A triumph of scholarship and translation, this collaboration between editor Pizarro and translator Jull Costa presents in English one of the greatest works of Portuguese fiction in its entirety for the first time. Composed mostly on the eve and during the aftermath of World War I, The Book of Disquiet looks movingly at inertia and refusal; it’s the Portuguese cousin of “Bartleby, the Scrivener” and Waiting for Godot. First published in 1982, 47 years after Pessoa’s death, The Book of Disquiet presents a series of “random impressions,” diarylike passages that double as articulations of personal philosophy. Arranging these fragments chronologically for the first time, Pizarro reveals that Pessoa composed them in the voices of two distinct characters: the office clerk Vicente Guedes and the bookkeeper Bernardo Soares. Pessoa created more than 70 authorial characters, or “heteronyms,” over his lifetime, but Soares was the one most similar to the author. His final entries were composed in 1934, a year before Pessoa’s death. Through Soares, we can begin to fathom why Pessoa produced trunks full of manuscripts that were published only after he died. Pursuing anything in this world is folly, Soares thinks, but “to know how to exist through the written voice and the intellectual image! That’s what life is about.”
Saxena (Dad Magazine) and Zimmerman, editor at Establishment, encourage women to reject the pressure to be feminine, clear away hopelessness, and feel sexy in their own bodies in this compact collection of feel-good spells, rituals, and talismans. They speak to powerful, defiant women who want to “dismantle the cultural conditioning that trains women to be weak and small.” In cheerful, humorous, and sometimes gossipy prose, they offer women magical “witchspiration” for navigating mental obstacles and encourage readers to strive beyond societal “shoulds” to be happier. The easy-to-assemble, user-friendly spells—such as writing and thought exercises, mantras, and “incantations” that normally involve candles and perfume—help readers feel in control, affirm intentions, adopt ambitious attitudes, and rebel a little. Chapters cover appearance, healing, companionship, romance, dispelling adversity, and divination. Saxena and Zimmerman promise to teach readers how to strengthen friendships with hot chocolate, braid colored string to remember lost loved ones, and replace ancient runes with hip emojis. “Witch History” sidebars discuss old attitudes and beliefs about witches and witchcraft. Making use of mundane but helpful exercises, this is a handy guide to boosting self-confidence and reaching positive outcomes.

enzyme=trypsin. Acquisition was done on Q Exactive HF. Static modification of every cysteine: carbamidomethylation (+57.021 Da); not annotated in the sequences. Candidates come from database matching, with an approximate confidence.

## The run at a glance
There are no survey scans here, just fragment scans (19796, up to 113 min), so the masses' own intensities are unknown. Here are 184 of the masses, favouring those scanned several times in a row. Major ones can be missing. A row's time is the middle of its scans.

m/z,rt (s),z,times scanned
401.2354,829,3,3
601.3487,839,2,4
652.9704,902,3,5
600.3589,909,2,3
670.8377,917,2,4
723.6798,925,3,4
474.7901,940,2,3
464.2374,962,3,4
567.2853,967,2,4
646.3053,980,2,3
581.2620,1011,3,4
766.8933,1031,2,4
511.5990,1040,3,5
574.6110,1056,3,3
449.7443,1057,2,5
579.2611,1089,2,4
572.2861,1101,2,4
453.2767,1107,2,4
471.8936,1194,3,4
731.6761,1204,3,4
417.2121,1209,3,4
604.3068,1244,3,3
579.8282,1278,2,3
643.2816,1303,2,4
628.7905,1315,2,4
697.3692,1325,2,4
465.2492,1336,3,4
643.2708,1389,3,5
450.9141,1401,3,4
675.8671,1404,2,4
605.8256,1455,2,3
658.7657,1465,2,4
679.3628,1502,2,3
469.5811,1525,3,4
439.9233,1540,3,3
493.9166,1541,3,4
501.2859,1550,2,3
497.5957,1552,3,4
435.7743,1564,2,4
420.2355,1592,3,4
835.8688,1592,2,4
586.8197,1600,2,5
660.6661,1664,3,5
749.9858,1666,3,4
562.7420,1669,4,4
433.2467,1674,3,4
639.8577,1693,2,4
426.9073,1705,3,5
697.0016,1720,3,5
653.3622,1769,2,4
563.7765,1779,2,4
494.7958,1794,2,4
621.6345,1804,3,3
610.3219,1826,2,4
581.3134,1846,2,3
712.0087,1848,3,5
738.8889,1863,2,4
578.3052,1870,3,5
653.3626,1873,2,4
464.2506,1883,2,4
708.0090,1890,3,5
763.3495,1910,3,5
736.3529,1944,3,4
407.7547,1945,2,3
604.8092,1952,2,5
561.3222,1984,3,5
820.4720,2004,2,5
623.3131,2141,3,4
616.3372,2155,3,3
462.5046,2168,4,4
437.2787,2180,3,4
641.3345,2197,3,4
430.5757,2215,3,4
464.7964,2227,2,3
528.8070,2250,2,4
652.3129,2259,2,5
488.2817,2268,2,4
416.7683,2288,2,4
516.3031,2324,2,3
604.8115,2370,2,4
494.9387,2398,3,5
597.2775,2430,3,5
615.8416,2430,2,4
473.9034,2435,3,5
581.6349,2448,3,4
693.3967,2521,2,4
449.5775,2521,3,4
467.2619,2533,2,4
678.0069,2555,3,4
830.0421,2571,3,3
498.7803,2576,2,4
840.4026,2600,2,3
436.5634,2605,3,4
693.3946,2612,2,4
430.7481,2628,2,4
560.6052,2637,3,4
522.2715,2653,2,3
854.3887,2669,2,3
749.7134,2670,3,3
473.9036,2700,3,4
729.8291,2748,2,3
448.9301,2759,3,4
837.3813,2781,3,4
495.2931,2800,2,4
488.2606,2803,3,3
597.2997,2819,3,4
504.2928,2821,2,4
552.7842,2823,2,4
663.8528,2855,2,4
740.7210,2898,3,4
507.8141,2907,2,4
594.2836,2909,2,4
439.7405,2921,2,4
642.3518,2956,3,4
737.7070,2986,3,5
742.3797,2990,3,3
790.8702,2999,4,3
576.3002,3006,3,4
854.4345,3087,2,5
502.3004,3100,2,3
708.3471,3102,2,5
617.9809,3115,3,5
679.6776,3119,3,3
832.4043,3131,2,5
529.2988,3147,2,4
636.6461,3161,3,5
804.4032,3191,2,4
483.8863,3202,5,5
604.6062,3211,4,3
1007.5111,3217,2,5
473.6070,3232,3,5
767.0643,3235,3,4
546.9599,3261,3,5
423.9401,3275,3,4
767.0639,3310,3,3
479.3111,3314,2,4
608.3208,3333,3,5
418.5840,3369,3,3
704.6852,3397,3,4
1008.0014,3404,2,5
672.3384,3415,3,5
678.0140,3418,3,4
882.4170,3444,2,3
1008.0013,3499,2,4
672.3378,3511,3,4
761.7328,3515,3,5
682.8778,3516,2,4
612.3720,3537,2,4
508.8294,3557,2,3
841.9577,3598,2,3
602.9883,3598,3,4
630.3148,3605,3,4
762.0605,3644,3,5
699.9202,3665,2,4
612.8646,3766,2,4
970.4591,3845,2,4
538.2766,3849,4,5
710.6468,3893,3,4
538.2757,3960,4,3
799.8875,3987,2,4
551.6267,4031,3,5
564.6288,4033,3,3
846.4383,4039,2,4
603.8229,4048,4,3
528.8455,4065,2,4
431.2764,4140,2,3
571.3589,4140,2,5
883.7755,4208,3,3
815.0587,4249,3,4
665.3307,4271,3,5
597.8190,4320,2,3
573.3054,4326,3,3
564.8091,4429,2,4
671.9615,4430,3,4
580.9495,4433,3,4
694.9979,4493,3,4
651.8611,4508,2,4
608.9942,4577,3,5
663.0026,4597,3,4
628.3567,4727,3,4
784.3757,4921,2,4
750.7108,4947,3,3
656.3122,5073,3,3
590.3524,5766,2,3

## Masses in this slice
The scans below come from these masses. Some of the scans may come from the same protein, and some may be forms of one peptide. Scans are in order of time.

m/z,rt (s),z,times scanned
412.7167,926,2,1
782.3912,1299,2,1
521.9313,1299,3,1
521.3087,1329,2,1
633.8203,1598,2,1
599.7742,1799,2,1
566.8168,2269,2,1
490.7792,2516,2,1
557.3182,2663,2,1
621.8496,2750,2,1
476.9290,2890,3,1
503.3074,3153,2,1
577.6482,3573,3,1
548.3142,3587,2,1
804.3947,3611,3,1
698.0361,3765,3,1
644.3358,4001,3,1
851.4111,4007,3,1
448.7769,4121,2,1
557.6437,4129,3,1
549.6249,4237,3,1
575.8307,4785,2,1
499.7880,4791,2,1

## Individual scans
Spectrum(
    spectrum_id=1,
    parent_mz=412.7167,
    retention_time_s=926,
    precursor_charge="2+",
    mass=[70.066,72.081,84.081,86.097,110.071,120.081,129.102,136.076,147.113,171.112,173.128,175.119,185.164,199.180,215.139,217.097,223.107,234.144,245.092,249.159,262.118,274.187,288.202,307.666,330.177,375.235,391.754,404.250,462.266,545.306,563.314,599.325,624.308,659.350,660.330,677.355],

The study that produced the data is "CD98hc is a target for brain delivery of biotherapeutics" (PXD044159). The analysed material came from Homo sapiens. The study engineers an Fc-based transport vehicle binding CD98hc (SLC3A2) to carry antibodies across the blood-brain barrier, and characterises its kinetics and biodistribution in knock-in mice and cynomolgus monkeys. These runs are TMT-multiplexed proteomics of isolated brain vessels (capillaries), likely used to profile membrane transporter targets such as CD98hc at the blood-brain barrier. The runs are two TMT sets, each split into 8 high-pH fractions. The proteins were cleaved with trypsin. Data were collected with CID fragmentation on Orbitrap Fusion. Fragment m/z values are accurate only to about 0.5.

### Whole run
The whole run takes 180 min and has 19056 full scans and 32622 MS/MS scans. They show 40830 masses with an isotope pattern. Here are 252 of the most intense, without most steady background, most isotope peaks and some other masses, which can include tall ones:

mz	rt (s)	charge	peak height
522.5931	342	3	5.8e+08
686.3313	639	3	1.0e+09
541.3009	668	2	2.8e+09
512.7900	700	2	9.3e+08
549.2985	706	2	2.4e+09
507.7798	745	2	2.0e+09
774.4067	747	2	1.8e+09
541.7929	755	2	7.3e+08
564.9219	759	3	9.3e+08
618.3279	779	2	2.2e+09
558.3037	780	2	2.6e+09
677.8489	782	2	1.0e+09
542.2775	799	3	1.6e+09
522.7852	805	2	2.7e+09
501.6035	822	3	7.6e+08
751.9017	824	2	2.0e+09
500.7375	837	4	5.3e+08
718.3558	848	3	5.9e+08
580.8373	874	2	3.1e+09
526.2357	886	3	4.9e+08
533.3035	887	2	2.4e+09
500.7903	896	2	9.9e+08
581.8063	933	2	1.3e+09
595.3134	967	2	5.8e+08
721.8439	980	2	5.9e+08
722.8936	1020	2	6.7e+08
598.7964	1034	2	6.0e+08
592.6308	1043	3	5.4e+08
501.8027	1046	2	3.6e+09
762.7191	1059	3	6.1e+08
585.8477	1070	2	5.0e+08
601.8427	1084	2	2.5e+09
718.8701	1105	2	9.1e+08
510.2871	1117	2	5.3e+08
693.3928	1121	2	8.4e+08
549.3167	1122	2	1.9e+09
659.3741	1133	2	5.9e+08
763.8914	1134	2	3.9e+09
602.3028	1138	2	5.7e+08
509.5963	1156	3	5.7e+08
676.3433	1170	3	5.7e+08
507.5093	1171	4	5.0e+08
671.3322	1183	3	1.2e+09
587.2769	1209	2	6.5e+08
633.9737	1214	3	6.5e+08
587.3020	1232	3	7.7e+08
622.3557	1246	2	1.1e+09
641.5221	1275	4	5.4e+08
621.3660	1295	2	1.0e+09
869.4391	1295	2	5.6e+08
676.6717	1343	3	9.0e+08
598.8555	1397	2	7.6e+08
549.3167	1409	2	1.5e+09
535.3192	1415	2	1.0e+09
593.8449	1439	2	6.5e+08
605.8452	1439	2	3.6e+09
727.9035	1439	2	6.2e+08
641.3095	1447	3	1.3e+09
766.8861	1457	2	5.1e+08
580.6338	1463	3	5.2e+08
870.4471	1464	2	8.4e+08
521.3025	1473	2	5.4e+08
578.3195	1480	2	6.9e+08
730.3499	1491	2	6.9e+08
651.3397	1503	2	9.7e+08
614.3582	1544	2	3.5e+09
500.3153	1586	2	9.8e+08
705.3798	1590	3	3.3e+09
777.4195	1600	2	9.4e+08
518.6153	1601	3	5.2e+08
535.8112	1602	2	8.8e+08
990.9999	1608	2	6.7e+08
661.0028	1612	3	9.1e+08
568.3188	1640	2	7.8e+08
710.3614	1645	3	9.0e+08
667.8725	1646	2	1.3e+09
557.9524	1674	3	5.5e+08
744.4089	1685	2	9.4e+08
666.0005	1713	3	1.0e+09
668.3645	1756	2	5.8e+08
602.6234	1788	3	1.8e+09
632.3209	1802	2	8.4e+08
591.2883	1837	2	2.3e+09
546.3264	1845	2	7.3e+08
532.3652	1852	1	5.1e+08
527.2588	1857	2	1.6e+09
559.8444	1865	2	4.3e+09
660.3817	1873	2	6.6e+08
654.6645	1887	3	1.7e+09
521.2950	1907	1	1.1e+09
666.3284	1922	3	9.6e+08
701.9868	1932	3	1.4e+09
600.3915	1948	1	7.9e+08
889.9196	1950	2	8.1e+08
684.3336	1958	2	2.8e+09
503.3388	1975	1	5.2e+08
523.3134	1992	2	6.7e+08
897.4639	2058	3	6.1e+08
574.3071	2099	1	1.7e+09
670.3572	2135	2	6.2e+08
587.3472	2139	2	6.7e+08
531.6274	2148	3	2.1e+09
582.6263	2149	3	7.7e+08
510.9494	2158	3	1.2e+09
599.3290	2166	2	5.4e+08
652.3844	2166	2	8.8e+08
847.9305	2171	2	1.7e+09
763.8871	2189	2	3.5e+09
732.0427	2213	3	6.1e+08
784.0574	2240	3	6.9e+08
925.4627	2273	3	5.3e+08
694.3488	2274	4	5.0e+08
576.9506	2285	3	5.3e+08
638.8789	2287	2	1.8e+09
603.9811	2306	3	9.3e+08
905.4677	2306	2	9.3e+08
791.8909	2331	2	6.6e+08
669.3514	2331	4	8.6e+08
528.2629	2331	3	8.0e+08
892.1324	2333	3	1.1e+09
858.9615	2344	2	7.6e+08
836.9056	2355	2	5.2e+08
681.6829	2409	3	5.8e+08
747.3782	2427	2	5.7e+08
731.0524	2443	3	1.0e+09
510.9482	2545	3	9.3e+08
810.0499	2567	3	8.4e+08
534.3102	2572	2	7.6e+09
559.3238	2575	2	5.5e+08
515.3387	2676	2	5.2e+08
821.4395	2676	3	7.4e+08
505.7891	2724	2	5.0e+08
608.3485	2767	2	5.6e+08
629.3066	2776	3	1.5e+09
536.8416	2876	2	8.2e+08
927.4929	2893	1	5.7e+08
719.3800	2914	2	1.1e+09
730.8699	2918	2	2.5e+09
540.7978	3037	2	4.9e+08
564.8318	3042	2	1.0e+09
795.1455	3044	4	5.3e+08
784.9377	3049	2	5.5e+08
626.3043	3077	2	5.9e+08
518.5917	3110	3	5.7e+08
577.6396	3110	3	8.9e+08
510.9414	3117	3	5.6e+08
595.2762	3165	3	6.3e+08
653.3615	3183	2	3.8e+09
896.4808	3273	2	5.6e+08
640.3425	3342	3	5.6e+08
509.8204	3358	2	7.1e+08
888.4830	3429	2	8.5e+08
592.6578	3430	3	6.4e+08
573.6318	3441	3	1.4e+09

Near the start of British illustrator Smy’s harrowing debut novel, Ella Clarke and her father move to a house that overlooks a dilapidated former orphanage, the Thornhill Institute. Ella’s father is never home, so when the lonely teen spies a girl wandering Thornhill’s grounds, she decides to crawl through the gate and introduce herself. Thirty-five years earlier, in 1982, 13-year-old Thornhill resident Mary Baines is being tormented day and night by a fellow orphan. When the facility begins “rehoming” children and laying off staff as part of a planned closure, her bully’s persecution intensifies, and an increasingly miserable Mary contemplates revenge. Her actions will have ramifications for decades to come. The girls’ stories intertwine as they unfold in tandem; heartbreaking entries from Mary’s diary alternate with eerie b&w illustrated sequences, which silently follow Ella’s exploration of Thornhill and her interactions with Mary’s ghost (newspaper clippings and other bits of text provide context for these otherwise wordless sections). Smy uses this hybrid format to weave a chilling tale that highlights the importance of kindness and child advocacy while emphasizing the lasting damage wrought by abuse and neglect. Ages 10–14.